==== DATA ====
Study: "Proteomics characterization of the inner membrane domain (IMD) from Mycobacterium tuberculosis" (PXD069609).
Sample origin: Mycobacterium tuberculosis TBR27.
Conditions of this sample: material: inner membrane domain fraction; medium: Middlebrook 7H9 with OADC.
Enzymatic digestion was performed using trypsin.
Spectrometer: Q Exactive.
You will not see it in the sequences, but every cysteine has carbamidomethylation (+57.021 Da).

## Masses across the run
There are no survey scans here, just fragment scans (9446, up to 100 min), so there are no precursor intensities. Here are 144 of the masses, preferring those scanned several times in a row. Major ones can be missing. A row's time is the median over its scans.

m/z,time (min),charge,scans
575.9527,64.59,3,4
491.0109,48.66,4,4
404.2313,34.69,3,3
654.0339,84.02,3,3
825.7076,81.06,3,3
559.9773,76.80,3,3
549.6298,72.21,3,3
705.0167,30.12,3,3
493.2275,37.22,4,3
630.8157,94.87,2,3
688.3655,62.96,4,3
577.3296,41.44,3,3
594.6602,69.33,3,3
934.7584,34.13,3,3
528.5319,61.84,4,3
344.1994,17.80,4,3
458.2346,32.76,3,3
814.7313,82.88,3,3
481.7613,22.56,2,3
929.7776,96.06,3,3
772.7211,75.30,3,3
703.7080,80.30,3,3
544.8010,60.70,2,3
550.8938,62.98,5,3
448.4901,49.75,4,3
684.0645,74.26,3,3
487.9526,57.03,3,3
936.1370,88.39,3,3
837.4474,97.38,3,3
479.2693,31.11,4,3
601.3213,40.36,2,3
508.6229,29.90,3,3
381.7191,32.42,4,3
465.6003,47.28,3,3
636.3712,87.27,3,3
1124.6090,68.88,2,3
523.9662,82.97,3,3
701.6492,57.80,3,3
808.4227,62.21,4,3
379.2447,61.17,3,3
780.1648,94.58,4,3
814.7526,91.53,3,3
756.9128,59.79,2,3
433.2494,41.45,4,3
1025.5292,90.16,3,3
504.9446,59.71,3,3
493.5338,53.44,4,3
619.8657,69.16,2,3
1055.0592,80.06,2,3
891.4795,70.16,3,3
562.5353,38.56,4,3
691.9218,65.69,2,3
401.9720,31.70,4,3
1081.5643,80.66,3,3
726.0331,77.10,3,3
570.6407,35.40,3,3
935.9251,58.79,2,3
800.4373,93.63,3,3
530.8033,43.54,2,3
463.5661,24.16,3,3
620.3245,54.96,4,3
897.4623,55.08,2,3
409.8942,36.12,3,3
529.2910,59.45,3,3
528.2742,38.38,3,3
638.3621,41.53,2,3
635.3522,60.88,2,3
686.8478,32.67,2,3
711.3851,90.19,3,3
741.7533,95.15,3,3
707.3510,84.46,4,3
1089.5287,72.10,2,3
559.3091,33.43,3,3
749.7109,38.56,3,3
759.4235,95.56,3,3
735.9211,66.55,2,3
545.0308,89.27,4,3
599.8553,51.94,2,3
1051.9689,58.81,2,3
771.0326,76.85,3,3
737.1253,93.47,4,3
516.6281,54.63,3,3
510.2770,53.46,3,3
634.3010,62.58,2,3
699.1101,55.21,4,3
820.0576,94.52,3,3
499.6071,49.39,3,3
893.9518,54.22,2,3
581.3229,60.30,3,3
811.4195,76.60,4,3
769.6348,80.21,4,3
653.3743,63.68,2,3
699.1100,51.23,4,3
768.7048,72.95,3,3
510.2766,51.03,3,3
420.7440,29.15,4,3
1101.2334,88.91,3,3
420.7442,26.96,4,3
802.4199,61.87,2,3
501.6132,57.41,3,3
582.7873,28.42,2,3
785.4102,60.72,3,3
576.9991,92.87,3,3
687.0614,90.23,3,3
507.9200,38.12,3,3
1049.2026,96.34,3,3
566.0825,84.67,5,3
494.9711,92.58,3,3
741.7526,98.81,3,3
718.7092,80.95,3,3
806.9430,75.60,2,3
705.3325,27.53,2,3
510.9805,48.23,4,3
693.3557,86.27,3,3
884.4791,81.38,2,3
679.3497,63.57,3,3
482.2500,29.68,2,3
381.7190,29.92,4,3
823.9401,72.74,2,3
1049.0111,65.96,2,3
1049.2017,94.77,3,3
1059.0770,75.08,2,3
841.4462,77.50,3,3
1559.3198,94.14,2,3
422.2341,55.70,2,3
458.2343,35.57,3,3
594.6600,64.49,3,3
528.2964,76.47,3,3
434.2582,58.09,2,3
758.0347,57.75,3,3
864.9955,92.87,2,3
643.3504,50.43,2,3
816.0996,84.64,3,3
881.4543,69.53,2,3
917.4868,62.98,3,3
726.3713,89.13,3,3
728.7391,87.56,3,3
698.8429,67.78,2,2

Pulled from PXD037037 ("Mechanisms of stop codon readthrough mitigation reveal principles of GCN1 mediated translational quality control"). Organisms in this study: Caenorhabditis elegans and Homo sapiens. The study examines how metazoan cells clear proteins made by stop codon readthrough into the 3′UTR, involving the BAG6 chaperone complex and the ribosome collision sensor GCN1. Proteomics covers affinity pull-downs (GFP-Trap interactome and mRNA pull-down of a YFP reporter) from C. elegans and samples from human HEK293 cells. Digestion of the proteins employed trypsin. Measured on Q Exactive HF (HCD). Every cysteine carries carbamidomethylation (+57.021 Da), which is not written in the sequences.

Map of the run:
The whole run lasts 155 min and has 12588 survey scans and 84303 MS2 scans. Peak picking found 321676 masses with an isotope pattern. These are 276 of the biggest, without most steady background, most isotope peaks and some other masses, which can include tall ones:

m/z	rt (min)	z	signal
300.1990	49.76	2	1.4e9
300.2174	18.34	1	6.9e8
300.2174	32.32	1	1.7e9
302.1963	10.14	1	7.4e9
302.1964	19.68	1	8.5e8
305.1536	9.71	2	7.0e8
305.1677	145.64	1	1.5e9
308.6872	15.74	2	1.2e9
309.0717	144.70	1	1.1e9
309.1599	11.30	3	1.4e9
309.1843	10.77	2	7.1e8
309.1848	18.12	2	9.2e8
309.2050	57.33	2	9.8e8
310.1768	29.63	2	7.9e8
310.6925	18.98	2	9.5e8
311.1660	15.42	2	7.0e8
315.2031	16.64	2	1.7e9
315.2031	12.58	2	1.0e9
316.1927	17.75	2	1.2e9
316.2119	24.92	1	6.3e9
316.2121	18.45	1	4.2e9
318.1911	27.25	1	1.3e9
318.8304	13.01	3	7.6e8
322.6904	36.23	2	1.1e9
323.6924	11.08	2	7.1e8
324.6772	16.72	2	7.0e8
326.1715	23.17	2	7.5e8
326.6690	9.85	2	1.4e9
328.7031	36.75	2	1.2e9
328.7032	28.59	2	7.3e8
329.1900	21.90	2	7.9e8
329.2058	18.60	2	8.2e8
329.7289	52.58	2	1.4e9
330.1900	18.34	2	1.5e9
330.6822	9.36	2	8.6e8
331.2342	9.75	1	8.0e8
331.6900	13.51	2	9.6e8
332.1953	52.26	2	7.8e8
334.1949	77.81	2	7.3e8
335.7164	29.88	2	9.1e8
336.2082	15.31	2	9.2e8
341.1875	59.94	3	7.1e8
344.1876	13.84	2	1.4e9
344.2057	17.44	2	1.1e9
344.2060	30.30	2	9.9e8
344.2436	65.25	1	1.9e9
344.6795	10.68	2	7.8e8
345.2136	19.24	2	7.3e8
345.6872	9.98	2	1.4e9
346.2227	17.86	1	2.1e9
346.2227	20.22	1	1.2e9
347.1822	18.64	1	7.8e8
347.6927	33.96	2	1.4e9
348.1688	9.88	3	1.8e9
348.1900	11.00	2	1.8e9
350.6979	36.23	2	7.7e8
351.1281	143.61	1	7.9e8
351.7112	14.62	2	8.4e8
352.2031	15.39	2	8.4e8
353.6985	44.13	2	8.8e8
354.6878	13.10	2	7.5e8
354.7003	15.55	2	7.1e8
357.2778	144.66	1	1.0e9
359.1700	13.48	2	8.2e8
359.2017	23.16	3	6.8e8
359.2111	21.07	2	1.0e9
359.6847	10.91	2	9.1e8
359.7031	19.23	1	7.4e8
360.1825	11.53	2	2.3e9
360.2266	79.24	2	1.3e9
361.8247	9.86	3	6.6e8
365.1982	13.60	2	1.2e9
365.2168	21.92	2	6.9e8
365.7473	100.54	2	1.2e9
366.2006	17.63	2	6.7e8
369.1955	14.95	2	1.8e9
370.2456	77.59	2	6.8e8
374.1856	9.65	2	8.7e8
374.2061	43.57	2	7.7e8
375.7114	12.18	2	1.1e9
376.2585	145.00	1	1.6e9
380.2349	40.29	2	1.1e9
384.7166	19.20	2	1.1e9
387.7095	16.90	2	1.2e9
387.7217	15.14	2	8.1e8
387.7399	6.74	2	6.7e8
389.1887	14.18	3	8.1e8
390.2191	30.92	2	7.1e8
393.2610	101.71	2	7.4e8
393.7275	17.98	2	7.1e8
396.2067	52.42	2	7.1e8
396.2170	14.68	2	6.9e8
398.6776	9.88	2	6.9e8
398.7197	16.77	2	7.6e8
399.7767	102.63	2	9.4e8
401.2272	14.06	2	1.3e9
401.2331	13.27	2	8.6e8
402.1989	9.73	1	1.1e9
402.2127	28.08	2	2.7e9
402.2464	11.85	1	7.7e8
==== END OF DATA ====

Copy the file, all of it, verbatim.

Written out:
Study: "Proteomics characterization of the inner membrane domain (IMD) from Mycobacterium tuberculosis" (PXD069609).
Sample origin: Mycobacterium tuberculosis TBR27.
Conditions of this sample: material: inner membrane domain fraction; medium: Middlebrook 7H9 with OADC.
Enzymatic digestion was performed using trypsin.
Spectrometer: Q Exactive.
You will not see it in the sequences, but every cysteine has carbamidomethylation (+57.021 Da).

## Masses across the run
There are no survey scans here, just fragment scans (9446, up to 100 min), so there are no precursor intensities. Here are 144 of the masses, preferring those scanned several times in a row. Major ones can be missing. A row's time is the median over its scans.

m/z,time (min),charge,scans
575.9527,64.59,3,4
491.0109,48.66,4,4
404.2313,34.69,3,3
654.0339,84.02,3,3
825.7076,81.06,3,3
559.9773,76.80,3,3
549.6298,72.21,3,3
705.0167,30.12,3,3
493.2275,37.22,4,3
630.8157,94.87,2,3
688.3655,62.96,4,3
577.3296,41.44,3,3
594.6602,69.33,3,3
934.7584,34.13,3,3
528.5319,61.84,4,3
344.1994,17.80,4,3
458.2346,32.76,3,3
814.7313,82.88,3,3
481.7613,22.56,2,3
929.7776,96.06,3,3
772.7211,75.30,3,3
703.7080,80.30,3,3
544.8010,60.70,2,3
550.8938,62.98,5,3
448.4901,49.75,4,3
684.0645,74.26,3,3
487.9526,57.03,3,3
936.1370,88.39,3,3
837.4474,97.38,3,3
479.2693,31.11,4,3
601.3213,40.36,2,3
508.6229,29.90,3,3
381.7191,32.42,4,3
465.6003,47.28,3,3
636.3712,87.27,3,3
1124.6090,68.88,2,3
523.9662,82.97,3,3
701.6492,57.80,3,3
808.4227,62.21,4,3
379.2447,61.17,3,3
780.1648,94.58,4,3
814.7526,91.53,3,3
756.9128,59.79,2,3
433.2494,41.45,4,3
1025.5292,90.16,3,3
504.9446,59.71,3,3
493.5338,53.44,4,3
619.8657,69.16,2,3
1055.0592,80.06,2,3
891.4795,70.16,3,3
562.5353,38.56,4,3
691.9218,65.69,2,3
401.9720,31.70,4,3
1081.5643,80.66,3,3
726.0331,77.10,3,3
570.6407,35.40,3,3
935.9251,58.79,2,3
800.4373,93.63,3,3
530.8033,43.54,2,3
463.5661,24.16,3,3
620.3245,54.96,4,3
897.4623,55.08,2,3
409.8942,36.12,3,3
529.2910,59.45,3,3
528.2742,38.38,3,3
638.3621,41.53,2,3
635.3522,60.88,2,3
686.8478,32.67,2,3
711.3851,90.19,3,3
741.7533,95.15,3,3
707.3510,84.46,4,3
1089.5287,72.10,2,3
559.3091,33.43,3,3
749.7109,38.56,3,3
759.4235,95.56,3,3
735.9211,66.55,2,3
545.0308,89.27,4,3
599.8553,51.94,2,3
1051.9689,58.81,2,3
771.0326,76.85,3,3
737.1253,93.47,4,3
516.6281,54.63,3,3
510.2770,53.46,3,3
634.3010,62.58,2,3
699.1101,55.21,4,3
820.0576,94.52,3,3
499.6071,49.39,3,3
893.9518,54.22,2,3
581.3229,60.30,3,3
811.4195,76.60,4,3
769.6348,80.21,4,3
653.3743,63.68,2,3
699.1100,51.23,4,3
768.7048,72.95,3,3
510.2766,51.03,3,3
420.7440,29.15,4,3
1101.2334,88.91,3,3
420.7442,26.96,4,3
802.4199,61.87,2,3
501.6132,57.41,3,3
582.7873,28.42,2,3
785.4102,60.72,3,3
576.9991,92.87,3,3
687.0614,90.23,3,3
507.9200,38.12,3,3
1049.2026,96.34,3,3
566.0825,84.67,5,3
494.9711,92.58,3,3
741.7526,98.81,3,3
718.7092,80.95,3,3
806.9430,75.60,2,3
705.3325,27.53,2,3
510.9805,48.23,4,3
693.3557,86.27,3,3
884.4791,81.38,2,3
679.3497,63.57,3,3
482.2500,29.68,2,3
381.7190,29.92,4,3
823.9401,72.74,2,3
1049.0111,65.96,2,3
1049.2017,94.77,3,3
1059.0770,75.08,2,3
841.4462,77.50,3,3
1559.3198,94.14,2,3
422.2341,55.70,2,3
458.2343,35.57,3,3
594.6600,64.49,3,3
528.2964,76.47,3,3
434.2582,58.09,2,3
758.0347,57.75,3,3
864.9955,92.87,2,3
643.3504,50.43,2,3
816.0996,84.64,3,3
881.4543,69.53,2,3
917.4868,62.98,3,3
726.3713,89.13,3,3
728.7391,87.56,3,3
698.8429,67.78,2,2

Pulled from PXD037037 ("Mechanisms of stop codon readthrough mitigation reveal principles of GCN1 mediated translational quality control"). Organisms in this study: Caenorhabditis elegans and Homo sapiens. The study examines how metazoan cells clear proteins made by stop codon readthrough into the 3′UTR, involving the BAG6 chaperone complex and the ribosome collision sensor GCN1. Proteomics covers affinity pull-downs (GFP-Trap interactome and mRNA pull-down of a YFP reporter) from C. elegans and samples from human HEK293 cells. Digestion of the proteins employed trypsin. Measured on Q Exactive HF (HCD). Every cysteine carries carbamidomethylation (+57.021 Da), which is not written in the sequences.

Map of the run:
The whole run lasts 155 min and has 12588 survey scans and 84303 MS2 scans. Peak picking found 321676 masses with an isotope pattern. These are 276 of the biggest, without most steady background, most isotope peaks and some other masses, which can include tall ones:

m/z	rt (min)	z	signal
300.1990	49.76	2	1.4e9
300.2174	18.34	1	6.9e8
300.2174	32.32	1	1.7e9
302.1963	10.14	1	7.4e9
302.1964	19.68	1	8.5e8
305.1536	9.71	2	7.0e8
305.1677	145.64	1	1.5e9
308.6872	15.74	2	1.2e9
309.0717	144.70	1	1.1e9
309.1599	11.30	3	1.4e9
309.1843	10.77	2	7.1e8
309.1848	18.12	2	9.2e8
309.2050	57.33	2	9.8e8
310.1768	29.63	2	7.9e8
310.6925	18.98	2	9.5e8
311.1660	15.42	2	7.0e8
315.2031	16.64	2	1.7e9
315.2031	12.58	2	1.0e9
316.1927	17.75	2	1.2e9
316.2119	24.92	1	6.3e9
316.2121	18.45	1	4.2e9
318.1911	27.25	1	1.3e9
318.8304	13.01	3	7.6e8
322.6904	36.23	2	1.1e9
323.6924	11.08	2	7.1e8
324.6772	16.72	2	7.0e8
326.1715	23.17	2	7.5e8
326.6690	9.85	2	1.4e9
328.7031	36.75	2	1.2e9
328.7032	28.59	2	7.3e8
329.1900	21.90	2	7.9e8
329.2058	18.60	2	8.2e8
329.7289	52.58	2	1.4e9
330.1900	18.34	2	1.5e9
330.6822	9.36	2	8.6e8
331.2342	9.75	1	8.0e8
331.6900	13.51	2	9.6e8
332.1953	52.26	2	7.8e8
334.1949	77.81	2	7.3e8
335.7164	29.88	2	9.1e8
336.2082	15.31	2	9.2e8
341.1875	59.94	3	7.1e8
344.1876	13.84	2	1.4e9
344.2057	17.44	2	1.1e9
344.2060	30.30	2	9.9e8
344.2436	65.25	1	1.9e9
344.6795	10.68	2	7.8e8
345.2136	19.24	2	7.3e8
345.6872	9.98	2	1.4e9
346.2227	17.86	1	2.1e9
346.2227	20.22	1	1.2e9
347.1822	18.64	1	7.8e8
347.6927	33.96	2	1.4e9
348.1688	9.88	3	1.8e9
348.1900	11.00	2	1.8e9
350.6979	36.23	2	7.7e8
351.1281	143.61	1	7.9e8
351.7112	14.62	2	8.4e8
352.2031	15.39	2	8.4e8
353.6985	44.13	2	8.8e8
354.6878	13.10	2	7.5e8
354.7003	15.55	2	7.1e8
357.2778	144.66	1	1.0e9
359.1700	13.48	2	8.2e8
359.2017	23.16	3	6.8e8
359.2111	21.07	2	1.0e9
359.6847	10.91	2	9.1e8
359.7031	19.23	1	7.4e8
360.1825	11.53	2	2.3e9
360.2266	79.24	2	1.3e9
361.8247	9.86	3	6.6e8
365.1982	13.60	2	1.2e9
365.2168	21.92	2	6.9e8
365.7473	100.54	2	1.2e9
366.2006	17.63	2	6.7e8
369.1955	14.95	2	1.8e9
370.2456	77.59	2	6.8e8
374.1856	9.65	2	8.7e8
374.2061	43.57	2	7.7e8
375.7114	12.18	2	1.1e9
376.2585	145.00	1	1.6e9
380.2349	40.29	2	1.1e9
384.7166	19.20	2	1.1e9
387.7095	16.90	2	1.2e9
387.7217	15.14	2	8.1e8
387.7399	6.74	2	6.7e8
389.1887	14.18	3	8.1e8
390.2191	30.92	2	7.1e8
393.2610	101.71	2	7.4e8
393.7275	17.98	2	7.1e8
396.2067	52.42	2	7.1e8
396.2170	14.68	2	6.9e8
398.6776	9.88	2	6.9e8
398.7197	16.77	2	7.6e8
399.7767	102.63	2	9.4e8
401.2272	14.06	2	1.3e9
401.2331	13.27	2	8.6e8
402.1989	9.73	1	1.1e9
402.2127	28.08	2	2.7e9
402.2464	11.85	1	7.7e8